posted by scantee at 9:26 AM on July 16 [2 favorites]


I would check out Down Dog's suite of apps. They're free for healthcare workers, students, and educators through the end of the year, and highly customizable. They have yoga (which I can't stand either), HIIT, barre, and a couple others. You can set the length of your exercise routine, focus on specific body areas or muscle groups, set how challenging they are, and also the amount of commentary/instruction. There's not a lot of encouragement talk, which I avoid too, but more than that if you're new to a routine and need lots of coaching, you set it up to give you detailed instructions, whereas if you're familiar with it and don't need many at all, I think you can turn them off almost entirely.
posted by knucklebones at 9:37 AM on July 16 [1 favorite]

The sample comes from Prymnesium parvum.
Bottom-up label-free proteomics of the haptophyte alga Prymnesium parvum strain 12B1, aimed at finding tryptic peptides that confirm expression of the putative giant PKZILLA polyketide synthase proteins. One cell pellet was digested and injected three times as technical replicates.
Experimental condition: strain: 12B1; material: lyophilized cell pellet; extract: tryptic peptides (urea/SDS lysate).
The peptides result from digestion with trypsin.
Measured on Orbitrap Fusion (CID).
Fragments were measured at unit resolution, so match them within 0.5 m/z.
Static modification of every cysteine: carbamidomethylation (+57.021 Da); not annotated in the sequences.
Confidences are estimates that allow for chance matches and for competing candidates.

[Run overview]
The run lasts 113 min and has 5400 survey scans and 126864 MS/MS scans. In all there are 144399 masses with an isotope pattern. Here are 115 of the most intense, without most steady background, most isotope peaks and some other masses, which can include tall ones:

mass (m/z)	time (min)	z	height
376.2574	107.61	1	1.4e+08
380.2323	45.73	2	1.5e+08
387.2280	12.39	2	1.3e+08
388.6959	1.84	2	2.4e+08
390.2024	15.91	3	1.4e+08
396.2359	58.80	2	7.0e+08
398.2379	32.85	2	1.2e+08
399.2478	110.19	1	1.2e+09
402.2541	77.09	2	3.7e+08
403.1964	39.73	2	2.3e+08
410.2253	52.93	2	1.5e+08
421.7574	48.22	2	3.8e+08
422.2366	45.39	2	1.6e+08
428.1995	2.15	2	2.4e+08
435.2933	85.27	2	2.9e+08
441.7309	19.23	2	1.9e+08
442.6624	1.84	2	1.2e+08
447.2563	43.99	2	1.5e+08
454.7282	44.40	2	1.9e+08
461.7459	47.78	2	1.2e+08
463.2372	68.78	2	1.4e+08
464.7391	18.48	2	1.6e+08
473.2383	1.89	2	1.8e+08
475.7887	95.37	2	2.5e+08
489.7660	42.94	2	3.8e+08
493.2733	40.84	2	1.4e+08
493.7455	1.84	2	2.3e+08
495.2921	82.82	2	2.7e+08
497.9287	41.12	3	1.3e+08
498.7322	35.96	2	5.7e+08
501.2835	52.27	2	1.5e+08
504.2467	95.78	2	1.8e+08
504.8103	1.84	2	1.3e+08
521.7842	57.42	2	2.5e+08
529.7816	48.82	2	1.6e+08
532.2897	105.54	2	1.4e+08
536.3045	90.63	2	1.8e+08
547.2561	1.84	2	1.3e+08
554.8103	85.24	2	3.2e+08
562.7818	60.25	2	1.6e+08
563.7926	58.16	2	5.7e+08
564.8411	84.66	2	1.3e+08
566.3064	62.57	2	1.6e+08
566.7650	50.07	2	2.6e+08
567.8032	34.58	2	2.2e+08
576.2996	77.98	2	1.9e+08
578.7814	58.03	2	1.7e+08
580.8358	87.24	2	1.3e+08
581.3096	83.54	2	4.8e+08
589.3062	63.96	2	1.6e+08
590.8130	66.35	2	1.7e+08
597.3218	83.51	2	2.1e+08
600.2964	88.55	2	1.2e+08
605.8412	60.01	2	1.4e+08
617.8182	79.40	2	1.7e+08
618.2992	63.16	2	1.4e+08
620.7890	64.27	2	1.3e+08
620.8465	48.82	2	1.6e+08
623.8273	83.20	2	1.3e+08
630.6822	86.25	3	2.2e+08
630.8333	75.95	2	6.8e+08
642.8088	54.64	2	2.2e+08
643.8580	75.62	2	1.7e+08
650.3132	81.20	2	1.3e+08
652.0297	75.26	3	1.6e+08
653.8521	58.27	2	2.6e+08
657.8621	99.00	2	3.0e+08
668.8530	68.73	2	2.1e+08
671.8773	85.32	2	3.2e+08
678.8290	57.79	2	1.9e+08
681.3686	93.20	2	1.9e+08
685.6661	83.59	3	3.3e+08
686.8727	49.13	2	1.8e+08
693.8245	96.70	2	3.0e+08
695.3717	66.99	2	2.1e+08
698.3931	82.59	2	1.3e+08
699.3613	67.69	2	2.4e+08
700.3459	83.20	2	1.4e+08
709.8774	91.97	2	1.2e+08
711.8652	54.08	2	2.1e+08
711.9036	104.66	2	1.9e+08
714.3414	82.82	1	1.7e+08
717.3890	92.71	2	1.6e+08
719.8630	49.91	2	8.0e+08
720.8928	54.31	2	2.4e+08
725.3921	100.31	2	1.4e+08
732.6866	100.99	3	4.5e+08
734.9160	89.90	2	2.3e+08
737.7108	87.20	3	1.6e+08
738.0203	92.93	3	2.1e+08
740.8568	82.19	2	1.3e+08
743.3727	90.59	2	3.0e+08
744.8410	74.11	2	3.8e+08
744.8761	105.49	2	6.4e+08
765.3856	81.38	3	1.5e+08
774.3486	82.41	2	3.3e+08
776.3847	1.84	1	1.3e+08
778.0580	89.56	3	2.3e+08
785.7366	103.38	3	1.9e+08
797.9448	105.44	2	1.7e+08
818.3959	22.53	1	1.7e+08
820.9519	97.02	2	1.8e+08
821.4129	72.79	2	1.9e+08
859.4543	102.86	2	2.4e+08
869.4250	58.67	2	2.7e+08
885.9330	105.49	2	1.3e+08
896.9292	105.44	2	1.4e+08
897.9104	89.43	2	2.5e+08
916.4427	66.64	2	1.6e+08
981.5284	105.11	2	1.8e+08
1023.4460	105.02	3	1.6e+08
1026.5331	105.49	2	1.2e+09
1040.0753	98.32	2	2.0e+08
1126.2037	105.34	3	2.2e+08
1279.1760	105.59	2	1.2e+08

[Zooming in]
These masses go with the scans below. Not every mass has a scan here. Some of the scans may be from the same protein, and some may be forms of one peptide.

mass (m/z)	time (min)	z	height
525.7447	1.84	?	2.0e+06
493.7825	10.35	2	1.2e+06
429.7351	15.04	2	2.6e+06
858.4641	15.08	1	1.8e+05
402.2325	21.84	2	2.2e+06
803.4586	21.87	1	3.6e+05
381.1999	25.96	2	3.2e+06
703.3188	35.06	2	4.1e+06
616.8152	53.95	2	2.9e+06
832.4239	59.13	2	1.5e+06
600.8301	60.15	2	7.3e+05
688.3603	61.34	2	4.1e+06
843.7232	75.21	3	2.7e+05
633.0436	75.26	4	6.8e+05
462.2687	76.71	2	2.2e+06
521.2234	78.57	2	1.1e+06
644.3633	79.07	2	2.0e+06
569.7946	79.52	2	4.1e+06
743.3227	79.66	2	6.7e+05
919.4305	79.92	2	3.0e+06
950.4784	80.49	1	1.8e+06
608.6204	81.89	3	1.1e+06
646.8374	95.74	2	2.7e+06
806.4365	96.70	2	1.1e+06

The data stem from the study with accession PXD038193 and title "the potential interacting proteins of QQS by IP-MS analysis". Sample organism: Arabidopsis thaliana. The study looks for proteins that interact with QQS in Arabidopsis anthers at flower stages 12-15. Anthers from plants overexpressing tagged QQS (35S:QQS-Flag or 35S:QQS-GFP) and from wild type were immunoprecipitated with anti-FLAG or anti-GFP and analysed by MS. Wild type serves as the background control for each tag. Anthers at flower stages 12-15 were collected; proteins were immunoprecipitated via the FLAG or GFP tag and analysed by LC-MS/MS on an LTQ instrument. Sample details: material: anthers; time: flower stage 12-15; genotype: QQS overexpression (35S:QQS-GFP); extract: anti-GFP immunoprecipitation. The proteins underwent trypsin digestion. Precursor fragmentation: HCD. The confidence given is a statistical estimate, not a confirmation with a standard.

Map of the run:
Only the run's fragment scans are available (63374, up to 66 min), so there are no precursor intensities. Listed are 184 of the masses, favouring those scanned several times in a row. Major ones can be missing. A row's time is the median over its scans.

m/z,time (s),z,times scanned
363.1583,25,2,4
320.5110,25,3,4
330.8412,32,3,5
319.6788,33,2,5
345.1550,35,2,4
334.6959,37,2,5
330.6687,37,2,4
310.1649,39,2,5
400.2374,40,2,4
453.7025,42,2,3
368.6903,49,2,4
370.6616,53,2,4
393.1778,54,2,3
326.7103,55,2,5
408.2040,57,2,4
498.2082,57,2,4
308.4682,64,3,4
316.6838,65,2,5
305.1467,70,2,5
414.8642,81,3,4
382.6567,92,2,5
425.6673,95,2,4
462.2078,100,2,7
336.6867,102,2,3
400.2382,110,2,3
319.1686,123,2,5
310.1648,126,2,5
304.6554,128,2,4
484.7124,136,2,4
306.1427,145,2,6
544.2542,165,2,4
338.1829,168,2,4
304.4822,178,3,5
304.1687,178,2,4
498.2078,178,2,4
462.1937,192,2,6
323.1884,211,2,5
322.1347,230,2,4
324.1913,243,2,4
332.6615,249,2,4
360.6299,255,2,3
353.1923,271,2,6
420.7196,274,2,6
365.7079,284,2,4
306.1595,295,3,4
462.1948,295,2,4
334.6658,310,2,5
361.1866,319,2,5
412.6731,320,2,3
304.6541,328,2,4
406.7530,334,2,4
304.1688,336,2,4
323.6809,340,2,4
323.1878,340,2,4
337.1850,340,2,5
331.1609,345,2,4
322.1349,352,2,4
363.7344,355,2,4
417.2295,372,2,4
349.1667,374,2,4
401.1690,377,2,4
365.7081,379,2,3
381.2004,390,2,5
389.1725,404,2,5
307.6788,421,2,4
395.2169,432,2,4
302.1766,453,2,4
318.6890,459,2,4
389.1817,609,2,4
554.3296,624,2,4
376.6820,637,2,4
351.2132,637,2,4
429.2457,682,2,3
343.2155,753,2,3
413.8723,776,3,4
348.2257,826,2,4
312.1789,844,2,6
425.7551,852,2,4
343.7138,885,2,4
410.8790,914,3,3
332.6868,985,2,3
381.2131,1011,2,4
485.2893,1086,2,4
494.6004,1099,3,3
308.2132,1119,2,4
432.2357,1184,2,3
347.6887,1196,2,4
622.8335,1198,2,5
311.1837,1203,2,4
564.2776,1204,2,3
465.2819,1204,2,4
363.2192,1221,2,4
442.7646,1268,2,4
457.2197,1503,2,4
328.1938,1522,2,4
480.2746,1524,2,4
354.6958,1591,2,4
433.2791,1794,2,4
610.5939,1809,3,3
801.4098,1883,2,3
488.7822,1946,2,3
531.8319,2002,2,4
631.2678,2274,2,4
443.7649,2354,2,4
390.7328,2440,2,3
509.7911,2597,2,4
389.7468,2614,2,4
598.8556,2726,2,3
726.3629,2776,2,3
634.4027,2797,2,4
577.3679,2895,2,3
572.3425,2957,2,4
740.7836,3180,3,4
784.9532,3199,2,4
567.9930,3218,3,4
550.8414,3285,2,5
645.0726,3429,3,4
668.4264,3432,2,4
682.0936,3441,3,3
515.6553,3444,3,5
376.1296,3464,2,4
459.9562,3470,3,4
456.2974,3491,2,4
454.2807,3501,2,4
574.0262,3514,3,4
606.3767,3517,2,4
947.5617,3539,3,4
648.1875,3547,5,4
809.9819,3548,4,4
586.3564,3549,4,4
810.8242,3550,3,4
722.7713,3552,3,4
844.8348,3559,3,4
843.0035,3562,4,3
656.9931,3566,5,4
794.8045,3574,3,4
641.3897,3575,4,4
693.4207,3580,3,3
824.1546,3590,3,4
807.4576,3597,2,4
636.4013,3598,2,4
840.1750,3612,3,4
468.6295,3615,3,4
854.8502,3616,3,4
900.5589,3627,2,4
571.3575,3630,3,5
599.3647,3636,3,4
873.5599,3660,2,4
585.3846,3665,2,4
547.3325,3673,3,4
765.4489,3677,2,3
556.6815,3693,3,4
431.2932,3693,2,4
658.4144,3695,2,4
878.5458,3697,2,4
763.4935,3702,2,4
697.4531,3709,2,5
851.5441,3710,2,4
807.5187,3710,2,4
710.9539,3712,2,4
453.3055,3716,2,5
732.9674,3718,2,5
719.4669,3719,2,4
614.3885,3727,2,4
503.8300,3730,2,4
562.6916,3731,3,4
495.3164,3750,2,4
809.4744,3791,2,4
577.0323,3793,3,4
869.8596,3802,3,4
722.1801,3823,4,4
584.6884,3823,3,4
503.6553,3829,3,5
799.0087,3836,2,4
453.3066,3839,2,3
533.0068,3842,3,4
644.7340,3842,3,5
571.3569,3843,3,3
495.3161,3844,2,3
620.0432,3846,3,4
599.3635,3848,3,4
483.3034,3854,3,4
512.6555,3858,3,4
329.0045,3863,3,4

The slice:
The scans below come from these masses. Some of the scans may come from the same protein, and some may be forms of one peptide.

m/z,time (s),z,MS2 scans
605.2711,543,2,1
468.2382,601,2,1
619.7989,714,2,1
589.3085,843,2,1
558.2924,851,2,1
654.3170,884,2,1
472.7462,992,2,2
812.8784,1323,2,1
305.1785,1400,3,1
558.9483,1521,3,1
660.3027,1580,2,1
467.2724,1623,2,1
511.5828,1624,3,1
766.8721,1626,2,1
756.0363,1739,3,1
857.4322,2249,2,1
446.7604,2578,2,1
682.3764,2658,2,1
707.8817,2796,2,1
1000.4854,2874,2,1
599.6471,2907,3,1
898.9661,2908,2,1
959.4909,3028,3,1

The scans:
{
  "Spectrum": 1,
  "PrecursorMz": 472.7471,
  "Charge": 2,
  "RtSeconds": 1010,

I get my all-standing, high-intensity (non-stop cardio that keeps your heart pumping) but LOW IMPACT 30min workouts from Body Project.

There’s usually a mod to add weights, jumping or more motion range for the high impact version.

Very much aimed at beginners, but super inspirational. The instructor Mark looks fit but will always talk about how he’s sweating and struggling, how he only does the low impact versions himself due to injuries, how it’s supposed to be hard. It’s very real, and it’s great to see bigger people at all fitness levels following along in the videos.
posted by Juliet Banana at 9:39 AM on July 16 [7 favorites]